As a preliminary matter, Pierce County argues that Gulliford is precluded from raising this issue on appeal because he failed to object properly at trial. Specifically, Pierce County contends that the record of Gulliford's exceptions to Jury Instruction Number 15 "is devoid of any mention of the First Amendment's claimed effect on probable cause...."4
Federal Rule of Civil Procedure 51 provides that "No party may assign as error the giving or the failure to give an instruction unless that party objects thereto before the jury retires to consider its verdict, stating distinctly the matter objected to and the grounds of the objection." It is the responsibility of the litigants to ensure compliance with FRCP 51, and we have generally interpreted that rule "strictly." McGonigle v. Combs, 968 F.2d 810, 823 (9th Cir.), cert. dismissed, 506 U.S. 948, 113 S. Ct. 399, 121 L. Ed. 2d 325 (1992). However, we have recognized "a limited exception" to the strict interpretation of FRCP 51: " 'Where the district court is aware of the party's concerns with an instruction, and further objection would be unavailing, we will not require a futile formal objection.' " Id. (citation omitted). Specifically, we have held that such an objection is a pointless formality " 'when (1) throughout the trial the party argued the disputed matter with the court, (2) it is clear from the record that the court knew the party's grounds for disagreement with the instruction, and (3) the party offered an alternative instruction.' " Glover v. BIC Corp., 6 F.3d 1318, 1326 (9th Cir. 1993) (quoting United States v. Payne, 944 F.2d 1458, 1464 (9th Cir. 1991), cert. denied, 503 U.S. 975, 112 S. Ct. 1598, 118 L. Ed. 2d 313 (1992)).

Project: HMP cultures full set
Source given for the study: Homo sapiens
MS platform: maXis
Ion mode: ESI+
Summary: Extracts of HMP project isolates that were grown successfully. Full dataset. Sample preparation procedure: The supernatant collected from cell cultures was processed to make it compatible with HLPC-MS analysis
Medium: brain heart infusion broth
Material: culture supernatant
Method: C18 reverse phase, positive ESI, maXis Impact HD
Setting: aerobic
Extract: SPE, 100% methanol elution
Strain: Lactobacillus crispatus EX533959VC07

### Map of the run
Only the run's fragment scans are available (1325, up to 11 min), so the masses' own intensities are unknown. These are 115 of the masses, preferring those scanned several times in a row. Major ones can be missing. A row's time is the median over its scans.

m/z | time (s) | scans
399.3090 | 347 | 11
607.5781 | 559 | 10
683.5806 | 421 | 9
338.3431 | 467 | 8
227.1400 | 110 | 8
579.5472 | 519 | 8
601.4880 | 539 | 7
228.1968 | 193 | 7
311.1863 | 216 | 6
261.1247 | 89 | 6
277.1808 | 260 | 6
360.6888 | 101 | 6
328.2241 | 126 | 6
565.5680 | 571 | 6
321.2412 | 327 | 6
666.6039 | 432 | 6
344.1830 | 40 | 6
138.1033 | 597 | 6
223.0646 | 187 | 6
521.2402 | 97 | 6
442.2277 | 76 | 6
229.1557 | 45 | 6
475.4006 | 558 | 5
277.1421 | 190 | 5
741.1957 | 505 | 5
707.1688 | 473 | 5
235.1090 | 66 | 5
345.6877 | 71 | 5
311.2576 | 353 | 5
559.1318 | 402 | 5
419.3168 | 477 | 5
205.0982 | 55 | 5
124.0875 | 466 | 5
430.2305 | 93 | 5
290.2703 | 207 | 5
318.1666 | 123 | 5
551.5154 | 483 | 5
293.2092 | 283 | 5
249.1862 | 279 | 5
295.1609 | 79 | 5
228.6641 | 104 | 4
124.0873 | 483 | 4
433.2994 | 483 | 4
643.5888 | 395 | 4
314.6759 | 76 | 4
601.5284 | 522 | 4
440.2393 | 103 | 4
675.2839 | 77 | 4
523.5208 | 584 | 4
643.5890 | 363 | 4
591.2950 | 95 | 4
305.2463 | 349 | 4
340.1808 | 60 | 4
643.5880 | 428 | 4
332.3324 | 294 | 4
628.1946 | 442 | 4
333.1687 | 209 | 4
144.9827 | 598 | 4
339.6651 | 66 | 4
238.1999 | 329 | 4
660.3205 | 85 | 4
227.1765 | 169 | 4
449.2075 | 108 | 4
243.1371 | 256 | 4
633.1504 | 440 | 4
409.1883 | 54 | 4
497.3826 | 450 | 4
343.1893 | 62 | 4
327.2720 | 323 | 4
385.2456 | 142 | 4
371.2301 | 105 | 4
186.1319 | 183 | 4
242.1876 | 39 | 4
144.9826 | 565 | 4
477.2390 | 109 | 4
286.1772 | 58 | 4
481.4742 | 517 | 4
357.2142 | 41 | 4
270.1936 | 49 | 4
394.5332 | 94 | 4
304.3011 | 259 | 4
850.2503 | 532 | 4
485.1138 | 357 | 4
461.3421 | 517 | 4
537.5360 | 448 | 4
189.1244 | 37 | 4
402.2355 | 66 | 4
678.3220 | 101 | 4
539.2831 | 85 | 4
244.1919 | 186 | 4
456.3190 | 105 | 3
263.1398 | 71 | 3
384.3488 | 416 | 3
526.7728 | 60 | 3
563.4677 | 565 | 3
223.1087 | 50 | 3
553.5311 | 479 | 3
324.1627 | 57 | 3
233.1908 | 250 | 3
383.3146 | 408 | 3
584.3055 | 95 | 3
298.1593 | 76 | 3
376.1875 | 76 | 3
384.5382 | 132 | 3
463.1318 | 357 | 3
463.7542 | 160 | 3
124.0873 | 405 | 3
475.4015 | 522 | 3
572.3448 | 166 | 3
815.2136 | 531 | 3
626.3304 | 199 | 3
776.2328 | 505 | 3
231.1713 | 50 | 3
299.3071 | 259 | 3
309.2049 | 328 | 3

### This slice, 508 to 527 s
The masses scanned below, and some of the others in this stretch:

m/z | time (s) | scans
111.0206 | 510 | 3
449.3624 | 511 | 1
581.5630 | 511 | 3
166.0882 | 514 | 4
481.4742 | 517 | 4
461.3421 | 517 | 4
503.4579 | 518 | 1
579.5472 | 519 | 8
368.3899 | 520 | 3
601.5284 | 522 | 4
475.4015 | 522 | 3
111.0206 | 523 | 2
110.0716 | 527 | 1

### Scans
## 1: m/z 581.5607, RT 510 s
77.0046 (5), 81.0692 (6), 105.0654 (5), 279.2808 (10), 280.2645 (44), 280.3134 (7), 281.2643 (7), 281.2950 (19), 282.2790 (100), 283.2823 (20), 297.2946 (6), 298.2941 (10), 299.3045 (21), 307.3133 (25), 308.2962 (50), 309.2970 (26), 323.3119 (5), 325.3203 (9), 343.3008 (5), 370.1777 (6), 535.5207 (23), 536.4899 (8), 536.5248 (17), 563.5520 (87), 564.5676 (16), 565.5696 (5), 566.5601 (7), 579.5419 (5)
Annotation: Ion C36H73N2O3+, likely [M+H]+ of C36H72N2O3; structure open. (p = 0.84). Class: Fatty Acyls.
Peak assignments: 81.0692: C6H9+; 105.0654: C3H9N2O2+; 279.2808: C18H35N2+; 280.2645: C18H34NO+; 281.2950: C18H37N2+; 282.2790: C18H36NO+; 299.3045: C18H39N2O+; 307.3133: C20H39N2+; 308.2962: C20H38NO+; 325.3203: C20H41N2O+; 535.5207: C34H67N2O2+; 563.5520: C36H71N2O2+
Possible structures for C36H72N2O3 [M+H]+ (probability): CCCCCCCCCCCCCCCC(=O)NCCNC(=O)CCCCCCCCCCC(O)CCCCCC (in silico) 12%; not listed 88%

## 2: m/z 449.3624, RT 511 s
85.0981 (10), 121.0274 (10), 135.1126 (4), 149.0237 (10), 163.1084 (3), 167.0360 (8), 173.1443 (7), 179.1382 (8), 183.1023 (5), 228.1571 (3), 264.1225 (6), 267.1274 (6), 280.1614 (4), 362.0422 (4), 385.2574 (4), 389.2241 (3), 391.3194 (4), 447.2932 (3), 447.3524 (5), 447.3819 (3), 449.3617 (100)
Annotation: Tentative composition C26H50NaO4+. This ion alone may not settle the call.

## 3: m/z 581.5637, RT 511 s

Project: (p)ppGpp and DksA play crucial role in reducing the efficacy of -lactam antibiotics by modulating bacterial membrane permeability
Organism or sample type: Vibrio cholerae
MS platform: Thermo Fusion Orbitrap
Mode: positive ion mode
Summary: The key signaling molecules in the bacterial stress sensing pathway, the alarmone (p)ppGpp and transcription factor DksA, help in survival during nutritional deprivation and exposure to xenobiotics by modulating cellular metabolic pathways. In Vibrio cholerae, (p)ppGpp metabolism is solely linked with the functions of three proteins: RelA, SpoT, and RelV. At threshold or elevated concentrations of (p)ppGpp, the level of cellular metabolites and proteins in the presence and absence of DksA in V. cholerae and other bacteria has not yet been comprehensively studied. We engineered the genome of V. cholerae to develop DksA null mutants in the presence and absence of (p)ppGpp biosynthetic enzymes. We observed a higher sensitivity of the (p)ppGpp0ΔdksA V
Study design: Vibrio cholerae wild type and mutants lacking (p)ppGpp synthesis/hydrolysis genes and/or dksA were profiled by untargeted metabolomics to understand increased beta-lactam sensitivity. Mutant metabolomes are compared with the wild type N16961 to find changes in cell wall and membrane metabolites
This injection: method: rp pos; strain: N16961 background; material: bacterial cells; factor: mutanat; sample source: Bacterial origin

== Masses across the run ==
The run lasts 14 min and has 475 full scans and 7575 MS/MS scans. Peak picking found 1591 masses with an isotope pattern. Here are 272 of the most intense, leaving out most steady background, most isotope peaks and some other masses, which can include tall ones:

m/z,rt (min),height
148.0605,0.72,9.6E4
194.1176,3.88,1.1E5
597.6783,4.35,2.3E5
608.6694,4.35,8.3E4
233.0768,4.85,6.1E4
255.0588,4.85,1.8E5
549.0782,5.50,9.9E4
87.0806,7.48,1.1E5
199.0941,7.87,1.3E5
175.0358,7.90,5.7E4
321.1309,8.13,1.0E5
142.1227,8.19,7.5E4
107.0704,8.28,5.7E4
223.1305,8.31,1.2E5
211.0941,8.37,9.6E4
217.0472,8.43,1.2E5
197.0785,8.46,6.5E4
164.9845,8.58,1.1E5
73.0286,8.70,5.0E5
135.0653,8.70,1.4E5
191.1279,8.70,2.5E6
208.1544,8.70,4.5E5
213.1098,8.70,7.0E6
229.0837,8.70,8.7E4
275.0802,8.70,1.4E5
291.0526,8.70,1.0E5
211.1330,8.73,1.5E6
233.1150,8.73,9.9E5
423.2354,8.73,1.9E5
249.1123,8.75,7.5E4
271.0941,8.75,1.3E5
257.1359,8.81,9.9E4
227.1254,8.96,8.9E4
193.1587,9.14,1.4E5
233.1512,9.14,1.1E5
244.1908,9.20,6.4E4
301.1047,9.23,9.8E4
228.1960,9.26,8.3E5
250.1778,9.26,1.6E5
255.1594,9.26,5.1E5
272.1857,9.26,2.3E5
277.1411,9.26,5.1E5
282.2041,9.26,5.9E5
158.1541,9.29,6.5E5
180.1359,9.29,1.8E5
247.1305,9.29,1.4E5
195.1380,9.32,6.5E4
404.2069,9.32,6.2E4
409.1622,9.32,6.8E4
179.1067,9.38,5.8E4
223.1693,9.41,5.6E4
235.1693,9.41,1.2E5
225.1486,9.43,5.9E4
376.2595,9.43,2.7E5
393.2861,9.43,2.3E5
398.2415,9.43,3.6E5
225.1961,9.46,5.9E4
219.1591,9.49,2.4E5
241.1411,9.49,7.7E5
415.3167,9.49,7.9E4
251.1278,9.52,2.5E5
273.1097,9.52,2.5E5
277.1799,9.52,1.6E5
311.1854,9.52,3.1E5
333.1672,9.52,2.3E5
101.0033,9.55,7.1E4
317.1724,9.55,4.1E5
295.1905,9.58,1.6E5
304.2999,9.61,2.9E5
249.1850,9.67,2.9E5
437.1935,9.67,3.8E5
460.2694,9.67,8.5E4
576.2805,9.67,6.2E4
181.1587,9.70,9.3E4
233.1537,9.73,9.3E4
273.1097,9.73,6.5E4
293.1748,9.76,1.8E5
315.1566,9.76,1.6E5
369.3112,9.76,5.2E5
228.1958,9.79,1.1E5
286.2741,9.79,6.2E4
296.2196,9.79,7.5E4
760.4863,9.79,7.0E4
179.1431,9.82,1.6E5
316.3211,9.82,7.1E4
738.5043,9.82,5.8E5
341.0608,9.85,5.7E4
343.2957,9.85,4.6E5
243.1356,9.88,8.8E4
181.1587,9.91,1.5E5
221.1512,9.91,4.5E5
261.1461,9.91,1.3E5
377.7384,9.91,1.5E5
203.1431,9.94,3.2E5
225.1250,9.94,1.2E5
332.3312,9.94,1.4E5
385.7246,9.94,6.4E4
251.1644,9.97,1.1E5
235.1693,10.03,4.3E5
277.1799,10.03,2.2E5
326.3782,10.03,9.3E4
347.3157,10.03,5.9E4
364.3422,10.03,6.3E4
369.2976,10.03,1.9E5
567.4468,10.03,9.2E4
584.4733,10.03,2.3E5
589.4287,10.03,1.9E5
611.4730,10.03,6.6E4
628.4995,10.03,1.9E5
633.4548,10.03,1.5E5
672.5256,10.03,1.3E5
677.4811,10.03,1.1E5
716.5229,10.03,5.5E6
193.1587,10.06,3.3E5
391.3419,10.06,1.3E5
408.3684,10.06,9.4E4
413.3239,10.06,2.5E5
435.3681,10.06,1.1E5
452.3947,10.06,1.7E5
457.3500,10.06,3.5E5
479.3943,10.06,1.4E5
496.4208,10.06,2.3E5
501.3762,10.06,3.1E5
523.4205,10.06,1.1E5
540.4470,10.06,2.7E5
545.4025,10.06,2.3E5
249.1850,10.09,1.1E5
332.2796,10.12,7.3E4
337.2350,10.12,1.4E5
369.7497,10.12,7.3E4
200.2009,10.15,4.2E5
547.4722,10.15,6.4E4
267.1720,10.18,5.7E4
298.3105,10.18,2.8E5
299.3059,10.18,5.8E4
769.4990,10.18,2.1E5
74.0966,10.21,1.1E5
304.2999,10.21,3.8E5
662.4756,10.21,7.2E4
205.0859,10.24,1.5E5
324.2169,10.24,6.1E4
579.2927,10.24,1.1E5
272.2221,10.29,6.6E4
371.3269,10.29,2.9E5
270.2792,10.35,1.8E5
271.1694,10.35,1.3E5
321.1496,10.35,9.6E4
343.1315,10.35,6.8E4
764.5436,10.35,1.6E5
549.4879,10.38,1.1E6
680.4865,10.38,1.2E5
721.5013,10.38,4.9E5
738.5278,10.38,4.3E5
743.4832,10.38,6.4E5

Gulliford meets the requirements of the "pointless formality" test. The instruction he proposed (No. 31) stated:
Defendants claim that they had probable cause to arrest plaintiff for obstructing a police officer in the conduct of his lawful duties. The First Amendment protects the right of citizens to verbally opposed and/or challenge police action so long as that challenge does not involve a threat or fighting words.